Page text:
ESPN Events has taken over bowl ownership from many non-profit organizations in recent years as the majority of revenue can be made from "eyeballs on screens and not so much butts in stadium seats," according to Brent Schrotenboer of USA TODAY. ESPN's acquisition of so many bowls has altered the "complexion and business model of an industry that previously was exclusively run by local non-profit civic organizations." Of the 40 bowls this season, a "record 17 of them owned by larger for-profit businesses," including three pro teams. ESPN Events now owns 13 after as recently as '05 owning "just three of the 28 bowl games" that season. ESPN earlier this year bought the Miami Beach Bowl from the AAC and moved it to Frisco, Texas, a move that "underscores why ESPN values these lower-tier games." While a small crowd for last year's Miami Beach Bowl was "bad news for a small non-profit that relies on ticket sales and corporate sponsorships," attendance "doesn’t matter as much to a deep-pocketed media network." ESPN "wants live television programming during the holiday season to draw viewers, sell advertising and beat the competition." Even though the Miami Beach Bowl was the "least watched bowl game of the season, it was still a ratings win for ESPN," with the net "trouncing other channels" on a Monday afternoon. Meanwhile, The CFP National Championship is owned by the CFP Administration, a "for-profit entity whose members are the 10 major college football conferences and Notre Dame." Overall, smaller crowds "don’t mean the overall bowl industry is in trouble." Schrotenboer: "Far from it. The business model is just shifting" (USA TODAY, 12/13).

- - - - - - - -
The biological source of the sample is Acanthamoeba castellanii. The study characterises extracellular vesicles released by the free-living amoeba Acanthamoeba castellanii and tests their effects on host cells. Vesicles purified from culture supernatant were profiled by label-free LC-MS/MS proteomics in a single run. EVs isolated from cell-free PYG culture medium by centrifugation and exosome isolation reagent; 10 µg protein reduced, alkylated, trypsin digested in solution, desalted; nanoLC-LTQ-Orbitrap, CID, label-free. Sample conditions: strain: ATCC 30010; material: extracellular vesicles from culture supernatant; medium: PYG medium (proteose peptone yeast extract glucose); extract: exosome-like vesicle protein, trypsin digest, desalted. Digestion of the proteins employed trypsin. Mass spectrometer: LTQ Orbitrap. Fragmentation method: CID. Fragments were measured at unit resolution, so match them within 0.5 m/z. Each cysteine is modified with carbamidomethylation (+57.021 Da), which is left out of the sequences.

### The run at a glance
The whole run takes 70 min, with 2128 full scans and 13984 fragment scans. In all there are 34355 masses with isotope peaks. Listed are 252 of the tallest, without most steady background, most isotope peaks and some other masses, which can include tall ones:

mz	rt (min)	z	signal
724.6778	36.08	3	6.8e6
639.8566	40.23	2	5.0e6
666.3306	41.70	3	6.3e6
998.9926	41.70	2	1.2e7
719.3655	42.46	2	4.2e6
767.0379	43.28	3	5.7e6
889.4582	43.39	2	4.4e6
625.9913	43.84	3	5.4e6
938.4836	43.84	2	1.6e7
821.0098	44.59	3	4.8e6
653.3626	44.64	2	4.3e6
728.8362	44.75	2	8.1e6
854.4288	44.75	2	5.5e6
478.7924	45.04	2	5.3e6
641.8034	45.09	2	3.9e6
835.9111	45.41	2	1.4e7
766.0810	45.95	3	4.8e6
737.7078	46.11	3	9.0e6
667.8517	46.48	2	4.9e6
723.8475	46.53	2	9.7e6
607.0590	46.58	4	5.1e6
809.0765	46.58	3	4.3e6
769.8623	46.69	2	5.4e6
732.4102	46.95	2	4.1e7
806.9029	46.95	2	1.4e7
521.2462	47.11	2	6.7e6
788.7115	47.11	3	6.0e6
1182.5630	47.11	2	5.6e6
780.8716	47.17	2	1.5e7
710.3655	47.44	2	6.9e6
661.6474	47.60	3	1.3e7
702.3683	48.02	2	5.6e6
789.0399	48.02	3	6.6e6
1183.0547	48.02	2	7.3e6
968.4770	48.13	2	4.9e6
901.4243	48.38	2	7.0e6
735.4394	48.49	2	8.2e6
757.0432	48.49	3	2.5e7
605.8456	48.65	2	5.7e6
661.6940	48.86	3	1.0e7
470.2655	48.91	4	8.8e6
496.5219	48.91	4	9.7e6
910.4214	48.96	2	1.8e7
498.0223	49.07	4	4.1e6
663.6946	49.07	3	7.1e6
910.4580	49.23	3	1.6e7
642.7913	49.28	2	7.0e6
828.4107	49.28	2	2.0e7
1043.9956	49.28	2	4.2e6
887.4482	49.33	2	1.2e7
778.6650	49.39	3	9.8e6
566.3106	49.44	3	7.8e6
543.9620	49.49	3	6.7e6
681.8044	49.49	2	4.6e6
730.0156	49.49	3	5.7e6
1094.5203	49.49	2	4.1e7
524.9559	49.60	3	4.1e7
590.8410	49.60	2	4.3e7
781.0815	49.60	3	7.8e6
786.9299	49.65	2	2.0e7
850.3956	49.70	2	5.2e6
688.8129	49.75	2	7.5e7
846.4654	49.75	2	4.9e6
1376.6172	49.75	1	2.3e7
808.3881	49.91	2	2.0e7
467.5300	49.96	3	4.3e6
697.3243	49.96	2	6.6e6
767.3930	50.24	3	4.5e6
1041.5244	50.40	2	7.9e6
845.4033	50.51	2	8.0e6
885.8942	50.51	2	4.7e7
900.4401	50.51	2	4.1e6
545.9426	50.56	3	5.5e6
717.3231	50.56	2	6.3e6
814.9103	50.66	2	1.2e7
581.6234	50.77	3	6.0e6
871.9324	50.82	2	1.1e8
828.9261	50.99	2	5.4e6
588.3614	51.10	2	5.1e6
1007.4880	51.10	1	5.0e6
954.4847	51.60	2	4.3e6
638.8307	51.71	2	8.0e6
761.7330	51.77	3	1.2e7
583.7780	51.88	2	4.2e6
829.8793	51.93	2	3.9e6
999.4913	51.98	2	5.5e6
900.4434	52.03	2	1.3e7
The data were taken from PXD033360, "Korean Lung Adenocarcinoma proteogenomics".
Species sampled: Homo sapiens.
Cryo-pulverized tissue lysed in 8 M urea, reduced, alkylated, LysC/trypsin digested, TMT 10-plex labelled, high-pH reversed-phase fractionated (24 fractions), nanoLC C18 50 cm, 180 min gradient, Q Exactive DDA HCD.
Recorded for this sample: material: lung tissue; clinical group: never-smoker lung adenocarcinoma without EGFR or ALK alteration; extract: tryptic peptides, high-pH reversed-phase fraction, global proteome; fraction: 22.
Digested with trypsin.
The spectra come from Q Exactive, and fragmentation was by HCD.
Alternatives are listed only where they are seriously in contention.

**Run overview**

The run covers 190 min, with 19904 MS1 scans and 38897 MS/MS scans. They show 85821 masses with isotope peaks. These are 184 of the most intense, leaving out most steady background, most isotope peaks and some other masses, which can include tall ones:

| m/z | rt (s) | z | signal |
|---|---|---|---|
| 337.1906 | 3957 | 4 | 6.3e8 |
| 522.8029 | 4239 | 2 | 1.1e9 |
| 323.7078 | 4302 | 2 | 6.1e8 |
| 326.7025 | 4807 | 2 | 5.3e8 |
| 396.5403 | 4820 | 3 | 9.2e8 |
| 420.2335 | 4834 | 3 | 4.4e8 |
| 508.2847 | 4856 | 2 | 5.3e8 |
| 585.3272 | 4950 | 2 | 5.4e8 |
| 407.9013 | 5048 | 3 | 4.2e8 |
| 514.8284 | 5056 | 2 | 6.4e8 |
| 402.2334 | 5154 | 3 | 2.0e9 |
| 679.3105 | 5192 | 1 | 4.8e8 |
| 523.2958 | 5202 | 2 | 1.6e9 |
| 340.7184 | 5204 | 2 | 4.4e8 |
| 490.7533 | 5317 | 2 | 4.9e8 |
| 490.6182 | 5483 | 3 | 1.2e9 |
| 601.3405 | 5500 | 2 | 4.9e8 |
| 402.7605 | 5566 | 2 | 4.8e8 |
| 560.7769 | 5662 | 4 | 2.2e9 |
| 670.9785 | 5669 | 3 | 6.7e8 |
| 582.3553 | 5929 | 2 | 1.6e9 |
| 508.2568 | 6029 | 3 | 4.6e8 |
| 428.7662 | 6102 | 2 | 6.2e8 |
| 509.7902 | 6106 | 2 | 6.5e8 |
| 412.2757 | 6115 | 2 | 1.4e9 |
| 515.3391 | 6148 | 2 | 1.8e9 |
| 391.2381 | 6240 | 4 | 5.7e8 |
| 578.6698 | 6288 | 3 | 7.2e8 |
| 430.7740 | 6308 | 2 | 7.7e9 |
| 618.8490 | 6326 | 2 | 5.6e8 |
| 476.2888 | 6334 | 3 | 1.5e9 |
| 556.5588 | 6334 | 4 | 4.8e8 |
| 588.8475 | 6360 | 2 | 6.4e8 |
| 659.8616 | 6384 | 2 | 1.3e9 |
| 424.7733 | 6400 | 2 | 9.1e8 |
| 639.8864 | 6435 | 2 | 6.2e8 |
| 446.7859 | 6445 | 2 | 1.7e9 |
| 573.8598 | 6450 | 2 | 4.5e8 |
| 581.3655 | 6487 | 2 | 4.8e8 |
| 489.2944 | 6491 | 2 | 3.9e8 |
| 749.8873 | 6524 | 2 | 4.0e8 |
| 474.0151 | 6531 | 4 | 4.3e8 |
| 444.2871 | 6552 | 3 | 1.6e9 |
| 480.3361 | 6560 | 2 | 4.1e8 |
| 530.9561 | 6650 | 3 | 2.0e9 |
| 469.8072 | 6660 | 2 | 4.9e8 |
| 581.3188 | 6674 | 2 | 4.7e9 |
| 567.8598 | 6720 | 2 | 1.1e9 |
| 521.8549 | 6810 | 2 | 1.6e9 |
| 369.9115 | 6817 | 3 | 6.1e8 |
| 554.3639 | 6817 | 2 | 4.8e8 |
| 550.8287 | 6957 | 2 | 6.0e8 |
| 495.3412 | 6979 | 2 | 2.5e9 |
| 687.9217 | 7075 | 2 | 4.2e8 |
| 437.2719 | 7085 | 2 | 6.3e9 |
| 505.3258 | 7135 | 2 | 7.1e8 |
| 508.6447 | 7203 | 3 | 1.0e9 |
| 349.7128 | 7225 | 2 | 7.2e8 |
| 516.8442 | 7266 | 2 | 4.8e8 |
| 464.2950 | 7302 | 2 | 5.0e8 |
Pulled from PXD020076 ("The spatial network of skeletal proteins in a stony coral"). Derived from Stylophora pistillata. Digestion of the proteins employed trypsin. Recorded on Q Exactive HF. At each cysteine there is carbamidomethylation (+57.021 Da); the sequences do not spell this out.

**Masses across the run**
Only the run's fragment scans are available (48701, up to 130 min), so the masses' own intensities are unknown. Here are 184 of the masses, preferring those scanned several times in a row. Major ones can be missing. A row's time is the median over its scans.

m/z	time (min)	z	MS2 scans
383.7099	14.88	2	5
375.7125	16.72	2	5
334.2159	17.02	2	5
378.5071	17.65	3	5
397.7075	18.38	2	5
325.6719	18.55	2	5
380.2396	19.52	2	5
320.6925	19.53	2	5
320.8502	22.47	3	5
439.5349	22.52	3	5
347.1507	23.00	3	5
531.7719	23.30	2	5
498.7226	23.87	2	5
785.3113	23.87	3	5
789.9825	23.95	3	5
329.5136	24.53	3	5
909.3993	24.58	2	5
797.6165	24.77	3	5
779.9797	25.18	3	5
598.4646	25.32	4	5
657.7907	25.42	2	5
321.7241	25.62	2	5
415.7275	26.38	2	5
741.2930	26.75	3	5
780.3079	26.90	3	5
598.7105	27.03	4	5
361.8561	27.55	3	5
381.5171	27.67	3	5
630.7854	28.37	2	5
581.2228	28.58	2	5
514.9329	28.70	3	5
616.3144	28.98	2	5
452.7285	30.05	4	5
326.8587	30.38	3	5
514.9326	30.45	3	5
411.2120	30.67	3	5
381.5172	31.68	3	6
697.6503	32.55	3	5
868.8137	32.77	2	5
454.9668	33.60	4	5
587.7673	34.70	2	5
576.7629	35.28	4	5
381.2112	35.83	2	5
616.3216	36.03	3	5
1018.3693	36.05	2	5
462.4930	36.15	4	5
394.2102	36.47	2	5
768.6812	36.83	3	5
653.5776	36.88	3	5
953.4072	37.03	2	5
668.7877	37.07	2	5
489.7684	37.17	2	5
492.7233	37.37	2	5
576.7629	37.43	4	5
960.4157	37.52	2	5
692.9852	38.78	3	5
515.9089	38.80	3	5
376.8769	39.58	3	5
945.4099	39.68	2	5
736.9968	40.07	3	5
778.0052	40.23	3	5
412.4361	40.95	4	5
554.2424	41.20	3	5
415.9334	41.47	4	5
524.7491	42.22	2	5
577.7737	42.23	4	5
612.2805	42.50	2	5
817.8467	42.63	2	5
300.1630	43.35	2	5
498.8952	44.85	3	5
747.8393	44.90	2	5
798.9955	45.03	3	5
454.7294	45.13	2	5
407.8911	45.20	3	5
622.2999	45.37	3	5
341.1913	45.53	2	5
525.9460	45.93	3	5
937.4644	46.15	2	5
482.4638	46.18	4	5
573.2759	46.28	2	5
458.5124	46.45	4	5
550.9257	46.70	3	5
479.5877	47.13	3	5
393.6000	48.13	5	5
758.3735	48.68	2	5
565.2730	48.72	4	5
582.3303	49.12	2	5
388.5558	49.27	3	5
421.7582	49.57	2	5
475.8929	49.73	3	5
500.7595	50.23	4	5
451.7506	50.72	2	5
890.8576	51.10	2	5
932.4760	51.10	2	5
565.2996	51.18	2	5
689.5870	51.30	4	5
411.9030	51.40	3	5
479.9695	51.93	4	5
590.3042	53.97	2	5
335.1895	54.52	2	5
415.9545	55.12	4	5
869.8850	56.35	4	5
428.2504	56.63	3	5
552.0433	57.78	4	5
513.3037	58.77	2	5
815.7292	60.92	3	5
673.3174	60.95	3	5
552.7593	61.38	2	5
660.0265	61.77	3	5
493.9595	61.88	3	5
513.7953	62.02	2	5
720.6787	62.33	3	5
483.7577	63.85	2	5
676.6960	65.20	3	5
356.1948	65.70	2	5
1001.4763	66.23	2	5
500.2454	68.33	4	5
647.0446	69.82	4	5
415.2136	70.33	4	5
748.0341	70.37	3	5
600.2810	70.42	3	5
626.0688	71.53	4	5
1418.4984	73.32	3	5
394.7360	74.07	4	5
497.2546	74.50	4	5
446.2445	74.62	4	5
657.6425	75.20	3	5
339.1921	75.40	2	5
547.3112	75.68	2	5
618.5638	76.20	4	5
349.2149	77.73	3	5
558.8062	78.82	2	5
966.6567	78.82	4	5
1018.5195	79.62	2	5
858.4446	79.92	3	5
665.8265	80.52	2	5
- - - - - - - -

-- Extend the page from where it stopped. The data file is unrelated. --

GRANDDADDY OF THEM ALL: In Oklahoma City, Ryan Aber notes demand for this year's Rose Bowl (Oklahoma-Georgia in the CFP semifinal) has "steadily grown." As of last night, tickets "started at $285 each" on Vivid Seats and tickets on StubHub "were available for just under $300." There were still tickets "available on the primary market, though not without an additional hospitality package that raised the price well above face value." Less than 200 tickets "remained through Ticketmaster, starting at $528 each" (OKLAHOMAN, 12/13).